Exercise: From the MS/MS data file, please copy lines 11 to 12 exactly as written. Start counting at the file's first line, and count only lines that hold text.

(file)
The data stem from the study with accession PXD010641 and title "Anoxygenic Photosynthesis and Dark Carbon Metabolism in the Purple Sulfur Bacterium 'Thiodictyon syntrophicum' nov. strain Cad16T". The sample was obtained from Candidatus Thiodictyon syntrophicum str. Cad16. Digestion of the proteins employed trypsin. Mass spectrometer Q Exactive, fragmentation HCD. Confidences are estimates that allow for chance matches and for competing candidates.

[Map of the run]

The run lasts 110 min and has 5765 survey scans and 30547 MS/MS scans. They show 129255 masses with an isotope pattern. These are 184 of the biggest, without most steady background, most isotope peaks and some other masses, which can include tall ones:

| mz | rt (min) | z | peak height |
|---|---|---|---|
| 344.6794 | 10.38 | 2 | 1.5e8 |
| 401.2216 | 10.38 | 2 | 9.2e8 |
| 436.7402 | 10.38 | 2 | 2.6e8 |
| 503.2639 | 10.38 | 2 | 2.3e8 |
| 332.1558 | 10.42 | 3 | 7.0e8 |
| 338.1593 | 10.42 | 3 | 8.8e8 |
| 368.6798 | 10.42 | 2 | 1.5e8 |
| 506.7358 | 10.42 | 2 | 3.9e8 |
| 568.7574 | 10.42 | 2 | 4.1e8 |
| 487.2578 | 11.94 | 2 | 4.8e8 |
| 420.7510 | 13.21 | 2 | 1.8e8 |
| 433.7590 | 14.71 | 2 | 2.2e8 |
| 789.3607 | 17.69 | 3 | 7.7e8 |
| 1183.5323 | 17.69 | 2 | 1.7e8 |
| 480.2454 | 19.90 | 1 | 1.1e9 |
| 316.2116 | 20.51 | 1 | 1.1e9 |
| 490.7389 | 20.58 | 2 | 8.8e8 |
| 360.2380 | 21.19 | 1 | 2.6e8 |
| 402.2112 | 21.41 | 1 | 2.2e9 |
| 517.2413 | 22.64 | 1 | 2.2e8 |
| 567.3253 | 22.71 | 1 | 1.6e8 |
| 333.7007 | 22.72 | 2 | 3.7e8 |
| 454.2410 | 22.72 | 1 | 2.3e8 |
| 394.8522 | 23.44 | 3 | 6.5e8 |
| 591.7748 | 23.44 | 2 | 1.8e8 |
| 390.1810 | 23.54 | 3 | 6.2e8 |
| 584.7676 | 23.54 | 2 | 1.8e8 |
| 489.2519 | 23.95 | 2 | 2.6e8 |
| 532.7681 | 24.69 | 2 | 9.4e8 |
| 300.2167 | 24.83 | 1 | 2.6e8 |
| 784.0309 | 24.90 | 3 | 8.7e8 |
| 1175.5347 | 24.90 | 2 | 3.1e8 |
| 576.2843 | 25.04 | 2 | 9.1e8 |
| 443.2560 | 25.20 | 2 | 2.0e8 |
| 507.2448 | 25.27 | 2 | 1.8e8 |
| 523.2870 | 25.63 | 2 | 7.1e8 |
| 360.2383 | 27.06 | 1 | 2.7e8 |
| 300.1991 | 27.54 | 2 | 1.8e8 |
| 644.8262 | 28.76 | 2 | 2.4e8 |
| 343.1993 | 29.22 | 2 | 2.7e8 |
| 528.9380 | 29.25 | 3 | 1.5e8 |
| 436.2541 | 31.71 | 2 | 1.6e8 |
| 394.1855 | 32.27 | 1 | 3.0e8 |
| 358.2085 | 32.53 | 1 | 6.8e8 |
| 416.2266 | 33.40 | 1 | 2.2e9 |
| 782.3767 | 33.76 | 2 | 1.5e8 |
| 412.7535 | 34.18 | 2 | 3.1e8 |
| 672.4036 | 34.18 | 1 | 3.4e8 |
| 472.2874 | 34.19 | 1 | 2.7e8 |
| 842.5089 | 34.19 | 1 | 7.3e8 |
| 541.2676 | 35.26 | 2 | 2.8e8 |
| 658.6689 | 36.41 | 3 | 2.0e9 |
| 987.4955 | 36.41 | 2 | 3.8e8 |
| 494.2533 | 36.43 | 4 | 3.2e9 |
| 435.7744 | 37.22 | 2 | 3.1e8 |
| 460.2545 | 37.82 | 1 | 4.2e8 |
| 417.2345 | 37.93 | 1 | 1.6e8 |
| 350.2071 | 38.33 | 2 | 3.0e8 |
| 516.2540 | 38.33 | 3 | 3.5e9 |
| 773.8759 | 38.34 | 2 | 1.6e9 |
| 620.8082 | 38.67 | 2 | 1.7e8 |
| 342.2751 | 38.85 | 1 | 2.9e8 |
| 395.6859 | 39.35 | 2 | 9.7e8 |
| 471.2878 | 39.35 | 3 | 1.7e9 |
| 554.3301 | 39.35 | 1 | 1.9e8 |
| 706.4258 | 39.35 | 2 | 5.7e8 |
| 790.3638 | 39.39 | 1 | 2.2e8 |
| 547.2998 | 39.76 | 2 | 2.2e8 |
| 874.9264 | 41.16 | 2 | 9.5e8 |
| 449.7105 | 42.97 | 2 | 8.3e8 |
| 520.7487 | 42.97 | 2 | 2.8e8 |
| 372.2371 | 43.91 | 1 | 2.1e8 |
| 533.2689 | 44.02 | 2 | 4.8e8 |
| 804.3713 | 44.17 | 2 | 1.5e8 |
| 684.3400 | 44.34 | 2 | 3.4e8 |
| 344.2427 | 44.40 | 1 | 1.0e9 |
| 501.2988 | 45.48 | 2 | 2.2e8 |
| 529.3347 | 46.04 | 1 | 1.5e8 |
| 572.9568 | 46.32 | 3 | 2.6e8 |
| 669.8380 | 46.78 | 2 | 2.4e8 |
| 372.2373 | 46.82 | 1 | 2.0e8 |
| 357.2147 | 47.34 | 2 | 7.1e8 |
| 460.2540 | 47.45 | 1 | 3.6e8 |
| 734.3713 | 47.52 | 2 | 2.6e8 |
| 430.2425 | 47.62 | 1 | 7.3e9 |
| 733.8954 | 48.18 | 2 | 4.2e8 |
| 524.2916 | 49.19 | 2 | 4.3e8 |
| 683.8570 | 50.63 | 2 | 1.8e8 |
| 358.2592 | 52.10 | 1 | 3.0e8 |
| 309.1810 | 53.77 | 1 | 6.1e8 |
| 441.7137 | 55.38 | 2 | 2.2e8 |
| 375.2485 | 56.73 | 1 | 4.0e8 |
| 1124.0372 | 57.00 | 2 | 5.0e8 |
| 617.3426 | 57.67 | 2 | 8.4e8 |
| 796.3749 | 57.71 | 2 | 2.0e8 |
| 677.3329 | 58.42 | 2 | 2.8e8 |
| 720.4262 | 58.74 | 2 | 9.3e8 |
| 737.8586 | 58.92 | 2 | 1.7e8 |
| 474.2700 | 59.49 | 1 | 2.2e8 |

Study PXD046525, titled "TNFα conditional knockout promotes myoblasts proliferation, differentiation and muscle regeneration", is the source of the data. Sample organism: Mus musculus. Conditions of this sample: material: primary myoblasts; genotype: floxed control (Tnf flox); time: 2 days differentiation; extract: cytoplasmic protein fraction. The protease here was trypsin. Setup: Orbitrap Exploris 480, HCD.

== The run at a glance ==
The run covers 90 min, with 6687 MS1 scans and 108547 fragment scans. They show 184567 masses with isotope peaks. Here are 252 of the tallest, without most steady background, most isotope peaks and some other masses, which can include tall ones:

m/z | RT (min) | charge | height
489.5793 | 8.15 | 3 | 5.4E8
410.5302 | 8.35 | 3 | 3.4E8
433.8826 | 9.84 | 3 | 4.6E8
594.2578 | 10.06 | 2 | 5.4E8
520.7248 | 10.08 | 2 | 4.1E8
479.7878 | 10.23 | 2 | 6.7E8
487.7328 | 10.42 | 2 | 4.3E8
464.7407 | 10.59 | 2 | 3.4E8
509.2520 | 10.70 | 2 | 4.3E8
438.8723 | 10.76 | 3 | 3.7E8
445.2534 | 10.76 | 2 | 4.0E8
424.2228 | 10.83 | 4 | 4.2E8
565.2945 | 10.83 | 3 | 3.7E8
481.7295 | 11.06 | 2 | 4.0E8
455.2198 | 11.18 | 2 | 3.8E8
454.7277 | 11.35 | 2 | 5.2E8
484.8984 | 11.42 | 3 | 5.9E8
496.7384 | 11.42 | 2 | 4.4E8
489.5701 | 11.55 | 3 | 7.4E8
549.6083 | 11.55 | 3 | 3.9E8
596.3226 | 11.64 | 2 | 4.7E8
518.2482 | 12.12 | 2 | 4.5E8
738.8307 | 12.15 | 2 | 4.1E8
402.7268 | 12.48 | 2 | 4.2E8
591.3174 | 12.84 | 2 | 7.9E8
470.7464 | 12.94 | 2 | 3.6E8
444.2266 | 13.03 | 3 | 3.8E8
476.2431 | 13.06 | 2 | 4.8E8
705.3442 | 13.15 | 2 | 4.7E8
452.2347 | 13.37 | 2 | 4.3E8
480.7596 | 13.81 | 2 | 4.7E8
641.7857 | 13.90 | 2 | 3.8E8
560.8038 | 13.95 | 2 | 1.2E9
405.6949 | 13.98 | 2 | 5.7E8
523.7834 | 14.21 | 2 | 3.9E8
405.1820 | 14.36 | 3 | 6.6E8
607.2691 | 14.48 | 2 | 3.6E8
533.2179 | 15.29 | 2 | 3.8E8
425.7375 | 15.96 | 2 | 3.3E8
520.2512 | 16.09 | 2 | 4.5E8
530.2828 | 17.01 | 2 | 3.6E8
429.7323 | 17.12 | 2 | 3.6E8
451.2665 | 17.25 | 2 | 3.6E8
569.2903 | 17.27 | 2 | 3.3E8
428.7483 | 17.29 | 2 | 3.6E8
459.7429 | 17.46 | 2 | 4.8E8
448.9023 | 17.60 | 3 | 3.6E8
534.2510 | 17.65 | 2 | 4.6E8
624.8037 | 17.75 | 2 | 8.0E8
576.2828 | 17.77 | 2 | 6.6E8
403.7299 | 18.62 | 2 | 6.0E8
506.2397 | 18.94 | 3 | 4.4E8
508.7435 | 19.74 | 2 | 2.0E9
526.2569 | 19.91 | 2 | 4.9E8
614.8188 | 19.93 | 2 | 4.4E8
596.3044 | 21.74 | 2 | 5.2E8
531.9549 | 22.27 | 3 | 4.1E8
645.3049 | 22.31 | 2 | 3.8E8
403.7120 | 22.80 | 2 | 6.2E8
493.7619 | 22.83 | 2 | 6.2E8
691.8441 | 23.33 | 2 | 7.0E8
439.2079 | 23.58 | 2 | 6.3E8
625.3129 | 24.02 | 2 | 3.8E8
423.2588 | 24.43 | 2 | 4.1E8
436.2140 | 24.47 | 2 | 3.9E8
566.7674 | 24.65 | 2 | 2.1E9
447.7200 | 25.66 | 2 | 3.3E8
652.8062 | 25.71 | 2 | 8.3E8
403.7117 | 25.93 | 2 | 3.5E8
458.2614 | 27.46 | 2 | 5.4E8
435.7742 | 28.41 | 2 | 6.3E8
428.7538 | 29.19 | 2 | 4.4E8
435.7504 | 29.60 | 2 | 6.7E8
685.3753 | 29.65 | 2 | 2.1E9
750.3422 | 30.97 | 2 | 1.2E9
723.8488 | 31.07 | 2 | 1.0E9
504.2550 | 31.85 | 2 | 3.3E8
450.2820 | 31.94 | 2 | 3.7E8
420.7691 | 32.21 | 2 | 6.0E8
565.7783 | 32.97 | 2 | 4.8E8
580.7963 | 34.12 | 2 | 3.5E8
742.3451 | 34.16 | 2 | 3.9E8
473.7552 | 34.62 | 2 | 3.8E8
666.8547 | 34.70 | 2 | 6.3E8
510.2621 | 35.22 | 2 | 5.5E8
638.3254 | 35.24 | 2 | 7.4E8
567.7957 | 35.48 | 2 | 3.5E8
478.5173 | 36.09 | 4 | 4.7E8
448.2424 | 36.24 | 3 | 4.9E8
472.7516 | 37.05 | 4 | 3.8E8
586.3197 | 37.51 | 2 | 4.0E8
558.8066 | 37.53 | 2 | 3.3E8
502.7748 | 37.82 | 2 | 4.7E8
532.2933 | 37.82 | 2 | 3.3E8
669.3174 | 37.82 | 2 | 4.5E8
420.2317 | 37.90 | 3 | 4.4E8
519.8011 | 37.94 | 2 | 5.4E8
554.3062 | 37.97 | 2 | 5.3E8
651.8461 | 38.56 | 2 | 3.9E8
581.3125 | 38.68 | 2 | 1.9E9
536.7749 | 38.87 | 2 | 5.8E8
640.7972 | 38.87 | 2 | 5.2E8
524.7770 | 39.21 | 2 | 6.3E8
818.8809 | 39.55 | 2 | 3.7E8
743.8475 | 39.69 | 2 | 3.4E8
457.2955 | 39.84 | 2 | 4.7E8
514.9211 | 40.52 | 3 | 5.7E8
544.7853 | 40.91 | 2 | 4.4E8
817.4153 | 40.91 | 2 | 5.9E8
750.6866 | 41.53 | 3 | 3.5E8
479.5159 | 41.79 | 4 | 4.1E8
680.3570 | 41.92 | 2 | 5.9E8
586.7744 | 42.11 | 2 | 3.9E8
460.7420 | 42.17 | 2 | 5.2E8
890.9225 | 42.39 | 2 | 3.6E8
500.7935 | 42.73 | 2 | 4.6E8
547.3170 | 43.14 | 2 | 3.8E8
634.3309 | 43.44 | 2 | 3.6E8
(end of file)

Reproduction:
| 338.1593 | 10.42 | 3 | 8.8e8 |
| 368.6798 | 10.42 | 2 | 1.5e8 |